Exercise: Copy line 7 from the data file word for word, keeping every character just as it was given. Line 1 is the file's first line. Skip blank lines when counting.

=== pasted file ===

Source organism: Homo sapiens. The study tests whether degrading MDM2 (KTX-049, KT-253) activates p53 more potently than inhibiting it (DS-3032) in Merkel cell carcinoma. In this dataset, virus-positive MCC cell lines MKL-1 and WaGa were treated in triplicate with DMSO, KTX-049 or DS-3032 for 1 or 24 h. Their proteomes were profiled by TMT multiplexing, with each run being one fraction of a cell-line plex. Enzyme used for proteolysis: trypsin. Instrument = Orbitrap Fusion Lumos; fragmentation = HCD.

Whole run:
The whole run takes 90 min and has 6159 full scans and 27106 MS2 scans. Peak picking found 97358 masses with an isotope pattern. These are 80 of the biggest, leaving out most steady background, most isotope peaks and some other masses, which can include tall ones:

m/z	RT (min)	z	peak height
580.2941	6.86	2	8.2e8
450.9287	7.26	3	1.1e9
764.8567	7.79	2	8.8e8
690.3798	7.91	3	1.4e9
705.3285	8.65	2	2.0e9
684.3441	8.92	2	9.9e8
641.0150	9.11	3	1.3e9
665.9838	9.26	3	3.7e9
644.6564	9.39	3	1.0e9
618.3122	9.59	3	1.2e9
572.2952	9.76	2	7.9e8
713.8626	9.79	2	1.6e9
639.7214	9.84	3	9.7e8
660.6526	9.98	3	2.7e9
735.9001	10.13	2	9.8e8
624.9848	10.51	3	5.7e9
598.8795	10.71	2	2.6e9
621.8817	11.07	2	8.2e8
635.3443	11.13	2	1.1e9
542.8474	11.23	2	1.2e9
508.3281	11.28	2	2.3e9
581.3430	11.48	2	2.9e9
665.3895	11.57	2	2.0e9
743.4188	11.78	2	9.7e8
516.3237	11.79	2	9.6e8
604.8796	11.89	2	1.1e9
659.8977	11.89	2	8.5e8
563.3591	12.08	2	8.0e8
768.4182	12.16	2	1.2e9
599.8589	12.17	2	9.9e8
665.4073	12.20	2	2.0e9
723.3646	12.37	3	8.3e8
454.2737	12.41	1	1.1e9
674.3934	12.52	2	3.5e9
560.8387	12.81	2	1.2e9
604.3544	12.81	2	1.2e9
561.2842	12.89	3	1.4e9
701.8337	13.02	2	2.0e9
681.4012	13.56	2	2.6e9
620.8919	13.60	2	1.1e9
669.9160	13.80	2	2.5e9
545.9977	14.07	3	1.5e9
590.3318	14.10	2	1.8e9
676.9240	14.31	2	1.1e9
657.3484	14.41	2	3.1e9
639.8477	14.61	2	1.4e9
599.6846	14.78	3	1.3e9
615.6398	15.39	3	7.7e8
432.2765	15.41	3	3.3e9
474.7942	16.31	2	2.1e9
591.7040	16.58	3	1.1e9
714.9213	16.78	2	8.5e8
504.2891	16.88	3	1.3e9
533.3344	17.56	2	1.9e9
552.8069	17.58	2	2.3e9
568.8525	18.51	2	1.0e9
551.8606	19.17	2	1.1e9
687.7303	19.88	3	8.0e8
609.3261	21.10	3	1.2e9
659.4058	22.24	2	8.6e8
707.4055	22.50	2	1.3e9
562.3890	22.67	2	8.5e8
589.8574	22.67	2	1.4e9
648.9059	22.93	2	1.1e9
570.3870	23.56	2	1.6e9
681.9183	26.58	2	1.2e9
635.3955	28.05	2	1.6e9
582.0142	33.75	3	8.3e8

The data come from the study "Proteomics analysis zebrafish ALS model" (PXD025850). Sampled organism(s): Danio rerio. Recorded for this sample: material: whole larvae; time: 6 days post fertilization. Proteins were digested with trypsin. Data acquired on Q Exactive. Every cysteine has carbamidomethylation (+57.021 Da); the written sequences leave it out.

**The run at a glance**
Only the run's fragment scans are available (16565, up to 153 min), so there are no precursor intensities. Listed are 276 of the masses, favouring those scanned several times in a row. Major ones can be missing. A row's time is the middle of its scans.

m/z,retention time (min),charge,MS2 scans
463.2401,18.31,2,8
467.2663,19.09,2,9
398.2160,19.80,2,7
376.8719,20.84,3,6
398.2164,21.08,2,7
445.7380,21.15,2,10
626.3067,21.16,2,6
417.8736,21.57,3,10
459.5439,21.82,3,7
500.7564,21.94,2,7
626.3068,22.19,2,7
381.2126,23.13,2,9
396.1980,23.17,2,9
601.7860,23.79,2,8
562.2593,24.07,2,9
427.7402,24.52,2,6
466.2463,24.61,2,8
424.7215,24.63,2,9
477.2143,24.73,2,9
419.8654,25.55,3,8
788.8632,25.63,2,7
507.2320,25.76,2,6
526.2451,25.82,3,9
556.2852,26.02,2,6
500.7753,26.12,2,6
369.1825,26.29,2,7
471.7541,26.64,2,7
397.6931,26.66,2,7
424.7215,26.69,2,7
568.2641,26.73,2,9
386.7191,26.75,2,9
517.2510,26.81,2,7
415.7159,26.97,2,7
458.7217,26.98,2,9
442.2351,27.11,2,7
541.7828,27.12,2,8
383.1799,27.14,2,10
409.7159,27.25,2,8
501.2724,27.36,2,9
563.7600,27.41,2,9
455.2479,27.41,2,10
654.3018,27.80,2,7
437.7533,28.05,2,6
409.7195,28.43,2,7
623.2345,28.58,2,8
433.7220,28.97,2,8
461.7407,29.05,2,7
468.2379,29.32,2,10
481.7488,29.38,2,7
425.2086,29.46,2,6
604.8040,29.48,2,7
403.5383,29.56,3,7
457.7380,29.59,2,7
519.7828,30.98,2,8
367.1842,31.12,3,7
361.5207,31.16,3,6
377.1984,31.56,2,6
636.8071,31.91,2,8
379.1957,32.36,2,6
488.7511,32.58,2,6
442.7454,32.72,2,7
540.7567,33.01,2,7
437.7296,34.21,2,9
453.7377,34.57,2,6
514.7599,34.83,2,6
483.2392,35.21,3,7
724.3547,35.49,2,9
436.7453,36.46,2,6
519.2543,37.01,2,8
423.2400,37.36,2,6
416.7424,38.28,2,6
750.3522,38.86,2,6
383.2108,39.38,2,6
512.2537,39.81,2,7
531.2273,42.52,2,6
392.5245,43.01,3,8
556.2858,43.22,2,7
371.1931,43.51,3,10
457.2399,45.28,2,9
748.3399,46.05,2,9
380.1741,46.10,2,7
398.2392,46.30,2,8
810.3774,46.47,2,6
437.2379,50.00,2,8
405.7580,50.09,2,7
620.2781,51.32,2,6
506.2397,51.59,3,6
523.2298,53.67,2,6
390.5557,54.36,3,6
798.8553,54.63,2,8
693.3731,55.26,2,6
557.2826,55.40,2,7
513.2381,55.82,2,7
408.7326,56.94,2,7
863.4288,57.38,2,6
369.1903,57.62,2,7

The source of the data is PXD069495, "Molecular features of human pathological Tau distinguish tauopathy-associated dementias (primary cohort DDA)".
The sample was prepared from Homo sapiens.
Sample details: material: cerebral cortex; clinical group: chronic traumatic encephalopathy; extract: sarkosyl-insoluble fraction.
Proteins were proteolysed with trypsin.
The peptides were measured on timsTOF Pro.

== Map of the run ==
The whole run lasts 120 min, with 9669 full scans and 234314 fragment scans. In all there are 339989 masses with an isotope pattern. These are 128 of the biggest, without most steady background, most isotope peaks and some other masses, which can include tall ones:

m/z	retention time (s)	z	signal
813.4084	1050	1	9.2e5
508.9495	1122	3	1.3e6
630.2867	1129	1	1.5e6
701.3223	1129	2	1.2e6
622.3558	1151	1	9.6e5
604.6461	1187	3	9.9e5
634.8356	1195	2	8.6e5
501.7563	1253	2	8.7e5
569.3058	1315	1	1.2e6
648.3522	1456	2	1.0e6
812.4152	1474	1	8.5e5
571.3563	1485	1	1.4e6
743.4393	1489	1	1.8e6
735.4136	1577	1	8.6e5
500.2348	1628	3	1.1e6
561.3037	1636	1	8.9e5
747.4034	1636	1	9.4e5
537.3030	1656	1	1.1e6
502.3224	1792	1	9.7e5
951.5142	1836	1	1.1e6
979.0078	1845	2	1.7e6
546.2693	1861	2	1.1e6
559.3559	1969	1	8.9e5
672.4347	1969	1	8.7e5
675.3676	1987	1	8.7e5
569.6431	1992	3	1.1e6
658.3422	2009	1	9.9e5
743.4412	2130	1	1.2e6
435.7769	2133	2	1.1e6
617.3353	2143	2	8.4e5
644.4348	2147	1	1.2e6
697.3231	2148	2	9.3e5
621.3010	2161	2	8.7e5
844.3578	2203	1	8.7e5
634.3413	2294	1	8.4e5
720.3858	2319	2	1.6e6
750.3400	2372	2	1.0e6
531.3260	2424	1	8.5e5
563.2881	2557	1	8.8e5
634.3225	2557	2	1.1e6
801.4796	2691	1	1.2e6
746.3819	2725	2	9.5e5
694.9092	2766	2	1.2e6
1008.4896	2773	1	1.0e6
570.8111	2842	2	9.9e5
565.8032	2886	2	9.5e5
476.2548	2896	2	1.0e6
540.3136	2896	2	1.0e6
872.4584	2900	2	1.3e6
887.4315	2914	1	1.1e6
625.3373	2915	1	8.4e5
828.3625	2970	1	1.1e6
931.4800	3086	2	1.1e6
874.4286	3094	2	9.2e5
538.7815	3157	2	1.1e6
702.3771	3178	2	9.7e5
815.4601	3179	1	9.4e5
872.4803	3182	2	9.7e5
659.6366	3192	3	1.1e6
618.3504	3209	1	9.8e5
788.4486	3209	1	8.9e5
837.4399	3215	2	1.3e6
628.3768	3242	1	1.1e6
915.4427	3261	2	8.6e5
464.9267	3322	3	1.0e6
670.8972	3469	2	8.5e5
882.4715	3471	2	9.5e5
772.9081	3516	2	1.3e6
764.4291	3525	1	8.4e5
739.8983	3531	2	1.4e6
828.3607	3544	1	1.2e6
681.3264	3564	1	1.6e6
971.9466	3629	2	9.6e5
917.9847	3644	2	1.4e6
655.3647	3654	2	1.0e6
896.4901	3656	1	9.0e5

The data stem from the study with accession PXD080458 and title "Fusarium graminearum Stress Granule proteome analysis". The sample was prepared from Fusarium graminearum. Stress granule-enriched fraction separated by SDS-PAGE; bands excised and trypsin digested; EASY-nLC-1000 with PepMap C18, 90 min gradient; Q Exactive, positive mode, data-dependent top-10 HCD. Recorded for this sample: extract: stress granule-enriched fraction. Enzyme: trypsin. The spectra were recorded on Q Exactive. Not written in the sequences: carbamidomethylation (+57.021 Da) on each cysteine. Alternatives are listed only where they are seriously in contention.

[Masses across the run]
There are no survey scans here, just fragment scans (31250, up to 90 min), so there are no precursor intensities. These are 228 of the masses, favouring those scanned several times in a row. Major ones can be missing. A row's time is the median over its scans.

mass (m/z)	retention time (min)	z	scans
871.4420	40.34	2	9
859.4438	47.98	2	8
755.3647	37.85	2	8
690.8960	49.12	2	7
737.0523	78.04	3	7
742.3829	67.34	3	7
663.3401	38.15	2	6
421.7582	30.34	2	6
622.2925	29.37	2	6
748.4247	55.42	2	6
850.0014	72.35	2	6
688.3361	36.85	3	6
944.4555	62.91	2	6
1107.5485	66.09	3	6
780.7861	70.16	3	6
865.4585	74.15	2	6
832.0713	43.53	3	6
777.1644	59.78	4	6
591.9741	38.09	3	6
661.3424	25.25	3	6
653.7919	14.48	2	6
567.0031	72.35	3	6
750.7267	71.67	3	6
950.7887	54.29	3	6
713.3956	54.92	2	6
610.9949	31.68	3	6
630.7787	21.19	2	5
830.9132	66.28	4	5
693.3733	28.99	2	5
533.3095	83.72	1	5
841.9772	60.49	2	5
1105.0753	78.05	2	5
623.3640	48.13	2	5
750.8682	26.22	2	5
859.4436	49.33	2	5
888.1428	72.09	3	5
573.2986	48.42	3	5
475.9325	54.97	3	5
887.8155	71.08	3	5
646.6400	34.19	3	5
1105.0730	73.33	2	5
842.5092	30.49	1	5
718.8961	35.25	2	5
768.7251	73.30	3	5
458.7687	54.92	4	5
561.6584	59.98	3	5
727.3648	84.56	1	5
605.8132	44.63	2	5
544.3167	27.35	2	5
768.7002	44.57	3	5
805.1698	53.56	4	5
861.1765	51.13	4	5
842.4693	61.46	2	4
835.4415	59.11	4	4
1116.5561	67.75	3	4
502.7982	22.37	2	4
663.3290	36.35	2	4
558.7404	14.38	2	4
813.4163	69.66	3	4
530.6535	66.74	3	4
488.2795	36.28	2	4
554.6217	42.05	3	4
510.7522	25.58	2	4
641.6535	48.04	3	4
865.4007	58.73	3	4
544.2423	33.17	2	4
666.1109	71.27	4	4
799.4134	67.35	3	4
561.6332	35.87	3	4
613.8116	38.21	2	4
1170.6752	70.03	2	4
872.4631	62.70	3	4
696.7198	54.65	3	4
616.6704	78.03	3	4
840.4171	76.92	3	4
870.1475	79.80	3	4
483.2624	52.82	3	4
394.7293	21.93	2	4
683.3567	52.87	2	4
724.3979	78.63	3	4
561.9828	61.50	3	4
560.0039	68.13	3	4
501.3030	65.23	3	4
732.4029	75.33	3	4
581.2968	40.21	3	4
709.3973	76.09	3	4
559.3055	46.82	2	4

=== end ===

764.8567	7.79	2	8.8e8